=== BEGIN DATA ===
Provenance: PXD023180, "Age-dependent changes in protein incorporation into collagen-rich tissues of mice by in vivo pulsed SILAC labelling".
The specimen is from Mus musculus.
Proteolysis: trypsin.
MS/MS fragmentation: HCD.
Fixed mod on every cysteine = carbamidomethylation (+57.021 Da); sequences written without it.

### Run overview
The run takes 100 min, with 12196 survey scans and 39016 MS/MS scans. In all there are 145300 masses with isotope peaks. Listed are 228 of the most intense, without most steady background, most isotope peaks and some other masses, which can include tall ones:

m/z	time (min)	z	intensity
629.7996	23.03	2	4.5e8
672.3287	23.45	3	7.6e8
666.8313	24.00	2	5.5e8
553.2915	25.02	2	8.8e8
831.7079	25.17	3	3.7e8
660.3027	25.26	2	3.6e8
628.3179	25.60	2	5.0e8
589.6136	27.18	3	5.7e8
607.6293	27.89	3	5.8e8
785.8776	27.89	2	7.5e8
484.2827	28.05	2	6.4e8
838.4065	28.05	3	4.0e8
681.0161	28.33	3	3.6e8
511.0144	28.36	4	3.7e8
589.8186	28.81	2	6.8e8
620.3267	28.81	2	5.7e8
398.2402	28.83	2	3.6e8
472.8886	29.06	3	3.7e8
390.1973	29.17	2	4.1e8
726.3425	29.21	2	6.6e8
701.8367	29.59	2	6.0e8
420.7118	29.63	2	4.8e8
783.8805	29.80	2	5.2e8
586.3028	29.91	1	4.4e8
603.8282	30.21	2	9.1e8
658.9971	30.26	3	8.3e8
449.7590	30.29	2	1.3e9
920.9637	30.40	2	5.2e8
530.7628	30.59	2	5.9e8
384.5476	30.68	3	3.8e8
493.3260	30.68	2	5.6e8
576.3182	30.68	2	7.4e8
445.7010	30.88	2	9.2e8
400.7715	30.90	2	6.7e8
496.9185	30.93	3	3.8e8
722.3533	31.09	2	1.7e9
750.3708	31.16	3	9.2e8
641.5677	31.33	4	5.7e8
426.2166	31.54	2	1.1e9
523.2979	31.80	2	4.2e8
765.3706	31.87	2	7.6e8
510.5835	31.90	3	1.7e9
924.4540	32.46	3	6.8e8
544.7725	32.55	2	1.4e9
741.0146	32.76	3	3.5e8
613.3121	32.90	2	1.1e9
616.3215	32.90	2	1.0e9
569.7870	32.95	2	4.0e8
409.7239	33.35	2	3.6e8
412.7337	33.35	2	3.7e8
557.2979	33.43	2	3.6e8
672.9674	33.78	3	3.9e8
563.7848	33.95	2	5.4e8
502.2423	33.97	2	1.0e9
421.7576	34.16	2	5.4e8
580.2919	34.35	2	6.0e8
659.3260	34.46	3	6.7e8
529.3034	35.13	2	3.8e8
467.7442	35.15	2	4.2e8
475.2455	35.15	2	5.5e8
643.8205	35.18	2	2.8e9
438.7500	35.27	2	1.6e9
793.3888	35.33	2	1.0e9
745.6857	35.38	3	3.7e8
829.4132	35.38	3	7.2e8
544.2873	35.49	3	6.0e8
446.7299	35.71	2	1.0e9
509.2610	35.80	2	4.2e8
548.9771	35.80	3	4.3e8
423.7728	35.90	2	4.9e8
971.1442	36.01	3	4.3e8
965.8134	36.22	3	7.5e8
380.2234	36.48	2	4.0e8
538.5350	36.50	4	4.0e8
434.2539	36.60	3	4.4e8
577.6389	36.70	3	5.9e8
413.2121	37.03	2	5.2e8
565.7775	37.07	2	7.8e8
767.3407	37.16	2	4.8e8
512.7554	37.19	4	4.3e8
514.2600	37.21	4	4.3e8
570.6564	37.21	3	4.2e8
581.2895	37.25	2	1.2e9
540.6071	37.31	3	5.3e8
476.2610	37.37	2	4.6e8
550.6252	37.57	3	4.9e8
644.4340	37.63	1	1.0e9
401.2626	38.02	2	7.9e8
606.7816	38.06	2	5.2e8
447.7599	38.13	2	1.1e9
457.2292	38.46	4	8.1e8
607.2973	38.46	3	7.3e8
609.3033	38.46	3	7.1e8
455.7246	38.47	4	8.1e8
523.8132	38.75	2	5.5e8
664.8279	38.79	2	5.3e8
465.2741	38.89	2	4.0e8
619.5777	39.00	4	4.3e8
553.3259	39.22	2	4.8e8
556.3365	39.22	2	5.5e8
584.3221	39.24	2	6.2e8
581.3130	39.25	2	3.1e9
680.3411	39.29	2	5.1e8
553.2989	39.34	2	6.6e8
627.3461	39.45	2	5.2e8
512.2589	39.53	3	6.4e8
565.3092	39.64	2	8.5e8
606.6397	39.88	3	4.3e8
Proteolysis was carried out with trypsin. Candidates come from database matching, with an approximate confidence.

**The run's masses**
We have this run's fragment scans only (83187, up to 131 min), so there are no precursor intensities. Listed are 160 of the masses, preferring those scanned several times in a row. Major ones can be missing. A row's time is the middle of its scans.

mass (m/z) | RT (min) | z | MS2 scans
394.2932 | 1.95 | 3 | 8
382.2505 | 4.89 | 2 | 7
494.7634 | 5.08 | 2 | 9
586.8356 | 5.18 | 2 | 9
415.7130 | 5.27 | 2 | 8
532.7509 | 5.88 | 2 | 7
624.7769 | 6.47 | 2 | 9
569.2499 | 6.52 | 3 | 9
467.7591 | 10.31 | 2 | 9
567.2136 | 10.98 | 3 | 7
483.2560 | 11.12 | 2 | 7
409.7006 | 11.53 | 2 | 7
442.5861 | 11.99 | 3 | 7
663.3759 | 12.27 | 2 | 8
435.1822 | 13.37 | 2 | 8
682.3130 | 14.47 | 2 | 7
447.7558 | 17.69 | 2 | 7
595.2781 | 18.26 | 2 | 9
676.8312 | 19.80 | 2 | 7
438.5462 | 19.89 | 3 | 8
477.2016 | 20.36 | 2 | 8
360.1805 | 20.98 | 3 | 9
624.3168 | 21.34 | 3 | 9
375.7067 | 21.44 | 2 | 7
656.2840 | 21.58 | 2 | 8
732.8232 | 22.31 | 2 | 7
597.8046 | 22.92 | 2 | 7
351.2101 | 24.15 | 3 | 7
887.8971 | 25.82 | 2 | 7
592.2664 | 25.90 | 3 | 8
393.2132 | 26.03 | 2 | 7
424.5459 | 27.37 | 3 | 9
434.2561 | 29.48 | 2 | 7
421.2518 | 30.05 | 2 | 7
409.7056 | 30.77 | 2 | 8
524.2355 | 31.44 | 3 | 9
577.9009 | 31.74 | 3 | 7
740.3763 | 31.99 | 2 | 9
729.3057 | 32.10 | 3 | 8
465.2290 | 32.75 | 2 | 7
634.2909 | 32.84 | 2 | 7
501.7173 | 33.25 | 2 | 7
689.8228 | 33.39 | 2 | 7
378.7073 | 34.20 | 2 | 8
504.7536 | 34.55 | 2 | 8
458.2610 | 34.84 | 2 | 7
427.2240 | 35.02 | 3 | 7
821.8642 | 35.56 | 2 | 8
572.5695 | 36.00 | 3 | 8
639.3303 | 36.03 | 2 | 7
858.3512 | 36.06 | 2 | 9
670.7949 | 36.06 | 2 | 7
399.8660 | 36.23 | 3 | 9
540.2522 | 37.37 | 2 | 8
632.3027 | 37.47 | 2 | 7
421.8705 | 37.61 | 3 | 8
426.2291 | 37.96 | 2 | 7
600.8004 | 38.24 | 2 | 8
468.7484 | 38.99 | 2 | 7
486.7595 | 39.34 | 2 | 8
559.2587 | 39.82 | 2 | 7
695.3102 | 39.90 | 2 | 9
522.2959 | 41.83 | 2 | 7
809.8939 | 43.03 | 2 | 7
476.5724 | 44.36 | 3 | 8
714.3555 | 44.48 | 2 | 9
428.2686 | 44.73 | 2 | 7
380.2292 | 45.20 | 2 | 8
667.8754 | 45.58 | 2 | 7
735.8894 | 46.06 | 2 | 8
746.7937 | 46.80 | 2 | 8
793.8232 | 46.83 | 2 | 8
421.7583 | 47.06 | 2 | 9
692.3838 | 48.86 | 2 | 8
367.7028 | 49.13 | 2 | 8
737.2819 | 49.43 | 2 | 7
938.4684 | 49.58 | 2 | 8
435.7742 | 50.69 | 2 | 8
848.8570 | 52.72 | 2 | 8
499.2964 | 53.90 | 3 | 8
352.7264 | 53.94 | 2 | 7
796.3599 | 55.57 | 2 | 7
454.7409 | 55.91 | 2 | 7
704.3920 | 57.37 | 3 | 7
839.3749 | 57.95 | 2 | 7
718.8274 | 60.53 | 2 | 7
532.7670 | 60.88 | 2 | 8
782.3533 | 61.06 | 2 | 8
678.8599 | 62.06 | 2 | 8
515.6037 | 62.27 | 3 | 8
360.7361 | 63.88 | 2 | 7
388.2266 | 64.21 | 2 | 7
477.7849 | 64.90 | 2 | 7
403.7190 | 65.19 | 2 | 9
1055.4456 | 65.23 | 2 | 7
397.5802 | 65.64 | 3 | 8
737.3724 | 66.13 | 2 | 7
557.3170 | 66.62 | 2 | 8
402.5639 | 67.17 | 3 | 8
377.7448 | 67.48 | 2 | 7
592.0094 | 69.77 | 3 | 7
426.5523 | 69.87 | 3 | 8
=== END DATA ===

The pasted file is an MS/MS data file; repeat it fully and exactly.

Provenance: PXD023180, "Age-dependent changes in protein incorporation into collagen-rich tissues of mice by in vivo pulsed SILAC labelling".
The specimen is from Mus musculus.
Proteolysis: trypsin.
MS/MS fragmentation: HCD.
Fixed mod on every cysteine = carbamidomethylation (+57.021 Da); sequences written without it.

### Run overview
The run takes 100 min, with 12196 survey scans and 39016 MS/MS scans. In all there are 145300 masses with isotope peaks. Listed are 228 of the most intense, without most steady background, most isotope peaks and some other masses, which can include tall ones:

m/z	time (min)	z	intensity
629.7996	23.03	2	4.5e8
672.3287	23.45	3	7.6e8
666.8313	24.00	2	5.5e8
553.2915	25.02	2	8.8e8
831.7079	25.17	3	3.7e8
660.3027	25.26	2	3.6e8
628.3179	25.60	2	5.0e8
589.6136	27.18	3	5.7e8
607.6293	27.89	3	5.8e8
785.8776	27.89	2	7.5e8
484.2827	28.05	2	6.4e8
838.4065	28.05	3	4.0e8
681.0161	28.33	3	3.6e8
511.0144	28.36	4	3.7e8
589.8186	28.81	2	6.8e8
620.3267	28.81	2	5.7e8
398.2402	28.83	2	3.6e8
472.8886	29.06	3	3.7e8
390.1973	29.17	2	4.1e8
726.3425	29.21	2	6.6e8
701.8367	29.59	2	6.0e8
420.7118	29.63	2	4.8e8
783.8805	29.80	2	5.2e8
586.3028	29.91	1	4.4e8
603.8282	30.21	2	9.1e8
658.9971	30.26	3	8.3e8
449.7590	30.29	2	1.3e9
920.9637	30.40	2	5.2e8
530.7628	30.59	2	5.9e8
384.5476	30.68	3	3.8e8
493.3260	30.68	2	5.6e8
576.3182	30.68	2	7.4e8
445.7010	30.88	2	9.2e8
400.7715	30.90	2	6.7e8
496.9185	30.93	3	3.8e8
722.3533	31.09	2	1.7e9
750.3708	31.16	3	9.2e8
641.5677	31.33	4	5.7e8
426.2166	31.54	2	1.1e9
523.2979	31.80	2	4.2e8
765.3706	31.87	2	7.6e8
510.5835	31.90	3	1.7e9
924.4540	32.46	3	6.8e8
544.7725	32.55	2	1.4e9
741.0146	32.76	3	3.5e8
613.3121	32.90	2	1.1e9
616.3215	32.90	2	1.0e9
569.7870	32.95	2	4.0e8
409.7239	33.35	2	3.6e8
412.7337	33.35	2	3.7e8
557.2979	33.43	2	3.6e8
672.9674	33.78	3	3.9e8
563.7848	33.95	2	5.4e8
502.2423	33.97	2	1.0e9
421.7576	34.16	2	5.4e8
580.2919	34.35	2	6.0e8
659.3260	34.46	3	6.7e8
529.3034	35.13	2	3.8e8
467.7442	35.15	2	4.2e8
475.2455	35.15	2	5.5e8
643.8205	35.18	2	2.8e9
438.7500	35.27	2	1.6e9
793.3888	35.33	2	1.0e9
745.6857	35.38	3	3.7e8
829.4132	35.38	3	7.2e8
544.2873	35.49	3	6.0e8
446.7299	35.71	2	1.0e9
509.2610	35.80	2	4.2e8
548.9771	35.80	3	4.3e8
423.7728	35.90	2	4.9e8
971.1442	36.01	3	4.3e8
965.8134	36.22	3	7.5e8
380.2234	36.48	2	4.0e8
538.5350	36.50	4	4.0e8
434.2539	36.60	3	4.4e8
577.6389	36.70	3	5.9e8
413.2121	37.03	2	5.2e8
565.7775	37.07	2	7.8e8
767.3407	37.16	2	4.8e8
512.7554	37.19	4	4.3e8
514.2600	37.21	4	4.3e8
570.6564	37.21	3	4.2e8
581.2895	37.25	2	1.2e9
540.6071	37.31	3	5.3e8
476.2610	37.37	2	4.6e8
550.6252	37.57	3	4.9e8
644.4340	37.63	1	1.0e9
401.2626	38.02	2	7.9e8
606.7816	38.06	2	5.2e8
447.7599	38.13	2	1.1e9
457.2292	38.46	4	8.1e8
607.2973	38.46	3	7.3e8
609.3033	38.46	3	7.1e8
455.7246	38.47	4	8.1e8
523.8132	38.75	2	5.5e8
664.8279	38.79	2	5.3e8
465.2741	38.89	2	4.0e8
619.5777	39.00	4	4.3e8
553.3259	39.22	2	4.8e8
556.3365	39.22	2	5.5e8
584.3221	39.24	2	6.2e8
581.3130	39.25	2	3.1e9
680.3411	39.29	2	5.1e8
553.2989	39.34	2	6.6e8
627.3461	39.45	2	5.2e8
512.2589	39.53	3	6.4e8
565.3092	39.64	2	8.5e8
606.6397	39.88	3	4.3e8
Proteolysis was carried out with trypsin. Candidates come from database matching, with an approximate confidence.

**The run's masses**
We have this run's fragment scans only (83187, up to 131 min), so there are no precursor intensities. Listed are 160 of the masses, preferring those scanned several times in a row. Major ones can be missing. A row's time is the middle of its scans.

mass (m/z) | RT (min) | z | MS2 scans
394.2932 | 1.95 | 3 | 8
382.2505 | 4.89 | 2 | 7
494.7634 | 5.08 | 2 | 9
586.8356 | 5.18 | 2 | 9
415.7130 | 5.27 | 2 | 8
532.7509 | 5.88 | 2 | 7
624.7769 | 6.47 | 2 | 9
569.2499 | 6.52 | 3 | 9
467.7591 | 10.31 | 2 | 9
567.2136 | 10.98 | 3 | 7
483.2560 | 11.12 | 2 | 7
409.7006 | 11.53 | 2 | 7
442.5861 | 11.99 | 3 | 7
663.3759 | 12.27 | 2 | 8
435.1822 | 13.37 | 2 | 8
682.3130 | 14.47 | 2 | 7
447.7558 | 17.69 | 2 | 7
595.2781 | 18.26 | 2 | 9
676.8312 | 19.80 | 2 | 7
438.5462 | 19.89 | 3 | 8
477.2016 | 20.36 | 2 | 8
360.1805 | 20.98 | 3 | 9
624.3168 | 21.34 | 3 | 9
375.7067 | 21.44 | 2 | 7
656.2840 | 21.58 | 2 | 8
732.8232 | 22.31 | 2 | 7
597.8046 | 22.92 | 2 | 7
351.2101 | 24.15 | 3 | 7
887.8971 | 25.82 | 2 | 7
592.2664 | 25.90 | 3 | 8
393.2132 | 26.03 | 2 | 7
424.5459 | 27.37 | 3 | 9
434.2561 | 29.48 | 2 | 7
421.2518 | 30.05 | 2 | 7
409.7056 | 30.77 | 2 | 8
524.2355 | 31.44 | 3 | 9
577.9009 | 31.74 | 3 | 7
740.3763 | 31.99 | 2 | 9
729.3057 | 32.10 | 3 | 8
465.2290 | 32.75 | 2 | 7
634.2909 | 32.84 | 2 | 7
501.7173 | 33.25 | 2 | 7
689.8228 | 33.39 | 2 | 7
378.7073 | 34.20 | 2 | 8
504.7536 | 34.55 | 2 | 8
458.2610 | 34.84 | 2 | 7
427.2240 | 35.02 | 3 | 7
821.8642 | 35.56 | 2 | 8
572.5695 | 36.00 | 3 | 8
639.3303 | 36.03 | 2 | 7
858.3512 | 36.06 | 2 | 9
670.7949 | 36.06 | 2 | 7
399.8660 | 36.23 | 3 | 9
540.2522 | 37.37 | 2 | 8
632.3027 | 37.47 | 2 | 7
421.8705 | 37.61 | 3 | 8
426.2291 | 37.96 | 2 | 7
600.8004 | 38.24 | 2 | 8
468.7484 | 38.99 | 2 | 7
486.7595 | 39.34 | 2 | 8
559.2587 | 39.82 | 2 | 7
695.3102 | 39.90 | 2 | 9
522.2959 | 41.83 | 2 | 7
809.8939 | 43.03 | 2 | 7
476.5724 | 44.36 | 3 | 8
714.3555 | 44.48 | 2 | 9
428.2686 | 44.73 | 2 | 7
380.2292 | 45.20 | 2 | 8
667.8754 | 45.58 | 2 | 7
735.8894 | 46.06 | 2 | 8
746.7937 | 46.80 | 2 | 8
793.8232 | 46.83 | 2 | 8
421.7583 | 47.06 | 2 | 9
692.3838 | 48.86 | 2 | 8
367.7028 | 49.13 | 2 | 8
737.2819 | 49.43 | 2 | 7
938.4684 | 49.58 | 2 | 8
435.7742 | 50.69 | 2 | 8
848.8570 | 52.72 | 2 | 8
499.2964 | 53.90 | 3 | 8
352.7264 | 53.94 | 2 | 7
796.3599 | 55.57 | 2 | 7
454.7409 | 55.91 | 2 | 7
704.3920 | 57.37 | 3 | 7
839.3749 | 57.95 | 2 | 7
718.8274 | 60.53 | 2 | 7
532.7670 | 60.88 | 2 | 8
782.3533 | 61.06 | 2 | 8
678.8599 | 62.06 | 2 | 8
515.6037 | 62.27 | 3 | 8
360.7361 | 63.88 | 2 | 7
388.2266 | 64.21 | 2 | 7
477.7849 | 64.90 | 2 | 7
403.7190 | 65.19 | 2 | 9
1055.4456 | 65.23 | 2 | 7
397.5802 | 65.64 | 3 | 8
737.3724 | 66.13 | 2 | 7
557.3170 | 66.62 | 2 | 8
402.5639 | 67.17 | 3 | 8
377.7448 | 67.48 | 2 | 7
592.0094 | 69.77 | 3 | 7
426.5523 | 69.87 | 3 | 8